Why do we love what we love? Why are we drawn to certain things, even if those things make little sense in our lives?
Good questions, and ones I ask myself often.
Last fall, Project Upland’s A.J. DeRosa asked me to put pen to paper and write about my passion for fine shotguns. My piece is published below. It one of the essays featured in PROJECT UPLAND – THE BIRD HUNTING ANTHOLOGY – VOLUME NO. 1.
For the Heart
LOVE CAN BE HARD TO UNDERSTAND, ESPECIALLY WHEN IT’S for anything other than babies, puppies, and ice cream. Of all the things I love about upland hunting—my pointers flashing through the woods, the whirl of a flushing woodcock, the cidery smell of old apple trees—my lifelong affair with shotguns is the most difficult for me to comprehend.
I’m not from a family of hunters or shooters. My grandfather never killed a bird in his life. While my dad was a fisherman, he never owned a gun or fired a rifle. And I didn’t grow up on a farm with cornfields or stands of aspen outside my door. I grew up in Connecticut, down the street from a 7-Eleven and a strip mall anchored by a bar called the Amber Light Lounge & Cafe. But despite all this, bird hunting, and especially shotguns, have always been my thing.
When I was a kid, I pestered my father to take me to gun shops. I didn’t care about the rifles, and I didn’t stare at glass cases lined with revolvers and pistols. I wanted to see the shotguns. Most of the ones I came across were autoloaders and pumps: Remington 1100s, Winchester Model 12s. Sometimes there would be an O/U, usually a Browning Superposed. Those always commanded my attention. When I was thirteen, my family moved to northern New Hampshire. Now there were woods behind our house and, I would discover, grouse.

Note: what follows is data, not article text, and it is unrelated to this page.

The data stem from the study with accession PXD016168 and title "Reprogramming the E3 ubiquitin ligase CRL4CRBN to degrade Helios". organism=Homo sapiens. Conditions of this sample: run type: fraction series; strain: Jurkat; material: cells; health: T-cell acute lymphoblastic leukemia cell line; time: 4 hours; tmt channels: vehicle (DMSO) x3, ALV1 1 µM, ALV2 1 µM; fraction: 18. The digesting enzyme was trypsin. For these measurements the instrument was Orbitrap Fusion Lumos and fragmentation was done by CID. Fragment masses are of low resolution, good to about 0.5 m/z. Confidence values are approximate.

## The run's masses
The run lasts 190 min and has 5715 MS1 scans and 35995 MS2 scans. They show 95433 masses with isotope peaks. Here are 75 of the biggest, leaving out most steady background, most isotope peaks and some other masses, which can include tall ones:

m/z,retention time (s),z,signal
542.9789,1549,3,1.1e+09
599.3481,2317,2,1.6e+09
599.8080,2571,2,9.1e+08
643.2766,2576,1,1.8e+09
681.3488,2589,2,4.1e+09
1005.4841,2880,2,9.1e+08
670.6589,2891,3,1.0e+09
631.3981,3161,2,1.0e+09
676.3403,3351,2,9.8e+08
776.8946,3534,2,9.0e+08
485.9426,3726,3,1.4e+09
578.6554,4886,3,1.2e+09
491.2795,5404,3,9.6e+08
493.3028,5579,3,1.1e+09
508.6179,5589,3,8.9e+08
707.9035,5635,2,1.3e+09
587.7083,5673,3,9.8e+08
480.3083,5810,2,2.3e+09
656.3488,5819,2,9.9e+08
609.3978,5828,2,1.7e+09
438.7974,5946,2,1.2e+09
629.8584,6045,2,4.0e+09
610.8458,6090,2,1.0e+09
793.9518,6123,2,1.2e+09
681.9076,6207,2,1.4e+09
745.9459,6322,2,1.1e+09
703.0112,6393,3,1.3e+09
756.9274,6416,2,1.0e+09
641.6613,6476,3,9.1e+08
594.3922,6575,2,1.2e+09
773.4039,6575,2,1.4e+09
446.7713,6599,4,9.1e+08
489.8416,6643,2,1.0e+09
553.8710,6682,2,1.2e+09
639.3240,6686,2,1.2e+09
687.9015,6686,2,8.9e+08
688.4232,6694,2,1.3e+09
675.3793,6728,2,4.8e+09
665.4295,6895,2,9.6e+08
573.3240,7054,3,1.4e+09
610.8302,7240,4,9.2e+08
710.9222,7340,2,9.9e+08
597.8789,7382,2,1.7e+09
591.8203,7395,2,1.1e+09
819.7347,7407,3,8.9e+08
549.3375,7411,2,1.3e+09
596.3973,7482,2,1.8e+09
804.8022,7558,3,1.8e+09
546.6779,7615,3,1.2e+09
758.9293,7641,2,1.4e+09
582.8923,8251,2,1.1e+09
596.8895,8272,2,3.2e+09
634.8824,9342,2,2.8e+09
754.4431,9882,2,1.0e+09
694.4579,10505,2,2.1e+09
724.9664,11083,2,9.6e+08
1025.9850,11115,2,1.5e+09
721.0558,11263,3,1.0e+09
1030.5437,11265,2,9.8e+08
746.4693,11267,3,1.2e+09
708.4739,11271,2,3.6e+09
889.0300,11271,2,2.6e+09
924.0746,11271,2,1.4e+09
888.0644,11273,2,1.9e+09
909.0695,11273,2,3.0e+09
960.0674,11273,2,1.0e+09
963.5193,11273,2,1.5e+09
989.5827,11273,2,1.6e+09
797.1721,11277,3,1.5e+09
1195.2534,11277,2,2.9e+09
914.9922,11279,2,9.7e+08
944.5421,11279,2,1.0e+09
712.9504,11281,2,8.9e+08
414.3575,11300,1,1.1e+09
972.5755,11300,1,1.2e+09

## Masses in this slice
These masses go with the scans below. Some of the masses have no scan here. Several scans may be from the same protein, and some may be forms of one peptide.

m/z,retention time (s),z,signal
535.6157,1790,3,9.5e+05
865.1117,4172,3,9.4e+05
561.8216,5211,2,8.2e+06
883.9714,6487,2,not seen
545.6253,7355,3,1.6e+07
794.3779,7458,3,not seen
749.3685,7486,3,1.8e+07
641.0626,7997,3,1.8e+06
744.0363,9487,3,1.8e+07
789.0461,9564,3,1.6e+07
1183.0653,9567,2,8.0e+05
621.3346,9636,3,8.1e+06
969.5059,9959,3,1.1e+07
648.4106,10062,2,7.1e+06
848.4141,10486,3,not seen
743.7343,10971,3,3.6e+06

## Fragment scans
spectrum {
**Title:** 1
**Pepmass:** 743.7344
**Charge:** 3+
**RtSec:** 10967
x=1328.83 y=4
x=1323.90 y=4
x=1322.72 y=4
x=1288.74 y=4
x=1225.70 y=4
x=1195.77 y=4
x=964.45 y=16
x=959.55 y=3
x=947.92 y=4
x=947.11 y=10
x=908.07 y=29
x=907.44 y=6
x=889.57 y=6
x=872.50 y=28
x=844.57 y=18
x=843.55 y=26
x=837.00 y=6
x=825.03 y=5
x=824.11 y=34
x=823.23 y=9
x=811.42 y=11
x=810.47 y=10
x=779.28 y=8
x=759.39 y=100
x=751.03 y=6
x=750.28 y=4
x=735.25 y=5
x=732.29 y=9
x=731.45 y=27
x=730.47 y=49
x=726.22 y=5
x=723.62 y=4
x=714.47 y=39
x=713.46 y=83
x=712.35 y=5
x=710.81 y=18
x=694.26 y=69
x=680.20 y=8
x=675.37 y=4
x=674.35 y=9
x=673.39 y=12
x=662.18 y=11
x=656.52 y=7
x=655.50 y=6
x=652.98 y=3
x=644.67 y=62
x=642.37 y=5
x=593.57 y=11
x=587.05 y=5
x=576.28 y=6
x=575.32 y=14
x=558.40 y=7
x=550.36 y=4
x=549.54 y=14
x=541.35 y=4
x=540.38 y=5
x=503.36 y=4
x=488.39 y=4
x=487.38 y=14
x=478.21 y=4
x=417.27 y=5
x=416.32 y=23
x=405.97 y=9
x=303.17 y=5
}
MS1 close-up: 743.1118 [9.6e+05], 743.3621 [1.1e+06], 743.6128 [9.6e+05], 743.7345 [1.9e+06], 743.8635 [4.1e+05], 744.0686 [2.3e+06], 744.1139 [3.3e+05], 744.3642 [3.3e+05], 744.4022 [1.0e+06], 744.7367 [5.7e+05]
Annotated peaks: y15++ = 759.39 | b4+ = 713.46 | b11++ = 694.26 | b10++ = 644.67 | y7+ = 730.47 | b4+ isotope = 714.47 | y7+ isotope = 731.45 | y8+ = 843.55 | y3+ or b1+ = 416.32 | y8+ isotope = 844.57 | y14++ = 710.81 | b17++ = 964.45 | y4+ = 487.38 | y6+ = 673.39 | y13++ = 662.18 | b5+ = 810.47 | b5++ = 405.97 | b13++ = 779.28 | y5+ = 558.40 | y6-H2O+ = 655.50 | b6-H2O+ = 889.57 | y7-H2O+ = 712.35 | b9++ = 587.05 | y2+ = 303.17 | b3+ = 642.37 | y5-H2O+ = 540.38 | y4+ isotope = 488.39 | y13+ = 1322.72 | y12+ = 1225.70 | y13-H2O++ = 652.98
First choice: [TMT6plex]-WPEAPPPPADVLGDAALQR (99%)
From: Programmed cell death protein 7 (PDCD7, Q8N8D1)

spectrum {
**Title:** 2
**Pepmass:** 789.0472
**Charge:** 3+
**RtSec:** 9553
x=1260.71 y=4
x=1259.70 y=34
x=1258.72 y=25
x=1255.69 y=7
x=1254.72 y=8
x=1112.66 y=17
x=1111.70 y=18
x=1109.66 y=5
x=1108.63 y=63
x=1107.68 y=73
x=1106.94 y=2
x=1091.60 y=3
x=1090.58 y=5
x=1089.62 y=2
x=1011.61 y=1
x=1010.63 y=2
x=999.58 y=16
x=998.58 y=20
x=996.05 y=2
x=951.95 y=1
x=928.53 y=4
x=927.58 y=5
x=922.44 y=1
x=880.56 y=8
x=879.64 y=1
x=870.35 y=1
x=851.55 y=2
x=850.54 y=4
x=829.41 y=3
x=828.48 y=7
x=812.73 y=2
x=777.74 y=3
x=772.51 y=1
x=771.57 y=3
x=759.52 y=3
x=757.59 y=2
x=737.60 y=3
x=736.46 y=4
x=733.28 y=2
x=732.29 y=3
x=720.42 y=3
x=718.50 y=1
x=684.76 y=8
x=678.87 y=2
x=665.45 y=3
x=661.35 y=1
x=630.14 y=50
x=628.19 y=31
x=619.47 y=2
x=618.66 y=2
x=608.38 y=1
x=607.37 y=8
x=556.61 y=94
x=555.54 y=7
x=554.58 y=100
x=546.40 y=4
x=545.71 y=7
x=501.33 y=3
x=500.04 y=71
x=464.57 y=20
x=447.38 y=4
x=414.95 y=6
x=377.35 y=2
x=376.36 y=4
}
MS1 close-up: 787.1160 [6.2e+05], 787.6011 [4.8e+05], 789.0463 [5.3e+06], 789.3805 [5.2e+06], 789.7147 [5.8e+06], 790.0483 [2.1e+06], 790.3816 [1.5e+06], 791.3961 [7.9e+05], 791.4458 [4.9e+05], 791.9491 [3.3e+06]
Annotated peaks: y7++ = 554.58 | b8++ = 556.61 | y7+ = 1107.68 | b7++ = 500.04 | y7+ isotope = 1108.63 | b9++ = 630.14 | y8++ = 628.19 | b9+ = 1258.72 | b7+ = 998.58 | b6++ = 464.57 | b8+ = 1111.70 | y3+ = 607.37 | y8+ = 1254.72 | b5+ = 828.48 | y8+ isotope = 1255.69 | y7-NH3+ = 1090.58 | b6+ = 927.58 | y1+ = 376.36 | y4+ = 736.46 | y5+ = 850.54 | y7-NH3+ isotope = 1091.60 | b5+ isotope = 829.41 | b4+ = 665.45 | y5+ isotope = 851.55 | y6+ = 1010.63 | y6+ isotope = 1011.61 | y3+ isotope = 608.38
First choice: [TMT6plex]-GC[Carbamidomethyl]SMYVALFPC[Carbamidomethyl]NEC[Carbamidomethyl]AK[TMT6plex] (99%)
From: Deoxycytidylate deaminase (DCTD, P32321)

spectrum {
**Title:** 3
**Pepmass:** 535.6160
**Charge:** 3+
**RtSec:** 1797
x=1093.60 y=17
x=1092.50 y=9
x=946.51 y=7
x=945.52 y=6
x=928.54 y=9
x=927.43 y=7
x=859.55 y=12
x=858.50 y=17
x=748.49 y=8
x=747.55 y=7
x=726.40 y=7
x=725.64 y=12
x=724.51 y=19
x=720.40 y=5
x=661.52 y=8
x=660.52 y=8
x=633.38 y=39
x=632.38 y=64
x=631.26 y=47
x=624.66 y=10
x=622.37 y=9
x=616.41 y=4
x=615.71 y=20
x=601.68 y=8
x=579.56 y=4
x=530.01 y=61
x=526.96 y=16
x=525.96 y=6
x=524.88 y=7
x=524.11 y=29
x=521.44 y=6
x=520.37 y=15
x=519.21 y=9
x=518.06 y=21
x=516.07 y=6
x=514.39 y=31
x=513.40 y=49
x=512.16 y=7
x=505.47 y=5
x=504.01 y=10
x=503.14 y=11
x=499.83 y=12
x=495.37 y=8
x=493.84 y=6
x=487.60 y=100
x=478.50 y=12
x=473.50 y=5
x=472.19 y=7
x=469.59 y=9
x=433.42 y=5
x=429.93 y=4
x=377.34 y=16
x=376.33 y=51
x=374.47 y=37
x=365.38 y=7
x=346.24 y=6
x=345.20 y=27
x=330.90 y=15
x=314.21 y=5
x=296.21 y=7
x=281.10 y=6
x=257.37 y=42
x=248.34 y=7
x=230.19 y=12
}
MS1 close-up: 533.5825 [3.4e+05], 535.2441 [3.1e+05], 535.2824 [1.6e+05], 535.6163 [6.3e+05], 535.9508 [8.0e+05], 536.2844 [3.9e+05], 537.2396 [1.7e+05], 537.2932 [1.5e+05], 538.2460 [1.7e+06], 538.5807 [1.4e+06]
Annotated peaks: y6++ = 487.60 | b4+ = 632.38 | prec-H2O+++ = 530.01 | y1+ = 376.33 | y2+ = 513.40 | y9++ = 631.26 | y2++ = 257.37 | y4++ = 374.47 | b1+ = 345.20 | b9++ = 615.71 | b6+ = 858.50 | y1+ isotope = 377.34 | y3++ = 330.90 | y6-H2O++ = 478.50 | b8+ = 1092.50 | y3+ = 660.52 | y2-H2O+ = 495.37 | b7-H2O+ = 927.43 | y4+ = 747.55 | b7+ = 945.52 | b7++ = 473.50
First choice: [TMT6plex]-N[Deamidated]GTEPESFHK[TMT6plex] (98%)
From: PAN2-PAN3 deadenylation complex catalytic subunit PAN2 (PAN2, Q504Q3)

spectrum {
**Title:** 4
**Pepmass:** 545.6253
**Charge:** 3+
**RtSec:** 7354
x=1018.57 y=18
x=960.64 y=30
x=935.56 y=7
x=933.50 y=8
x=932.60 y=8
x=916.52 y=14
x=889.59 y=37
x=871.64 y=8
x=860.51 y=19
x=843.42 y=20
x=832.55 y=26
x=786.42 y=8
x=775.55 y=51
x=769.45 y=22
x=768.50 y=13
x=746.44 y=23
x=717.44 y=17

Our first bird season there my father borrowed two shotguns. The one for me was a 16-gauge Savage Fox Model B. I was fascinated with it. I had seen side-by-sides in a little newspaper I received called the Orvis News, but this was the first one I had held in my hands. With its two barrels aligned next to each other and double triggers, it looked awkward and outdated. But it also seemed more refined and purpose-built than any other shotgun I had come across. It suggested something . . . different? better? I wasn’t sure, but I was reluctant to give it back at the end of the season.
My father and I hunted grouse throughout my high school years, but he had little passion for it. I tugged us out the door early Saturday mornings and insisted we hunt every weekend. Fortunately, my father obliged. When I was fifteen, he indulged me again by taking me to buy my first shotgun: a 20-gauge Remington pump with a twenty-one-inch barrel and a straight stock. I hunted with it into my twenties.
I went to college near one of the largest gun shops in the country. The sales floor was crowded with racks of firearms, hundreds in all, and there were always dozens of shotguns for me to look at. I spent many Sunday afternoons there looking at the Rugers, Berettas, Parkers, and Foxes—shouldering one, then another, and another, flipping over the price tags, trying to find anything I could afford.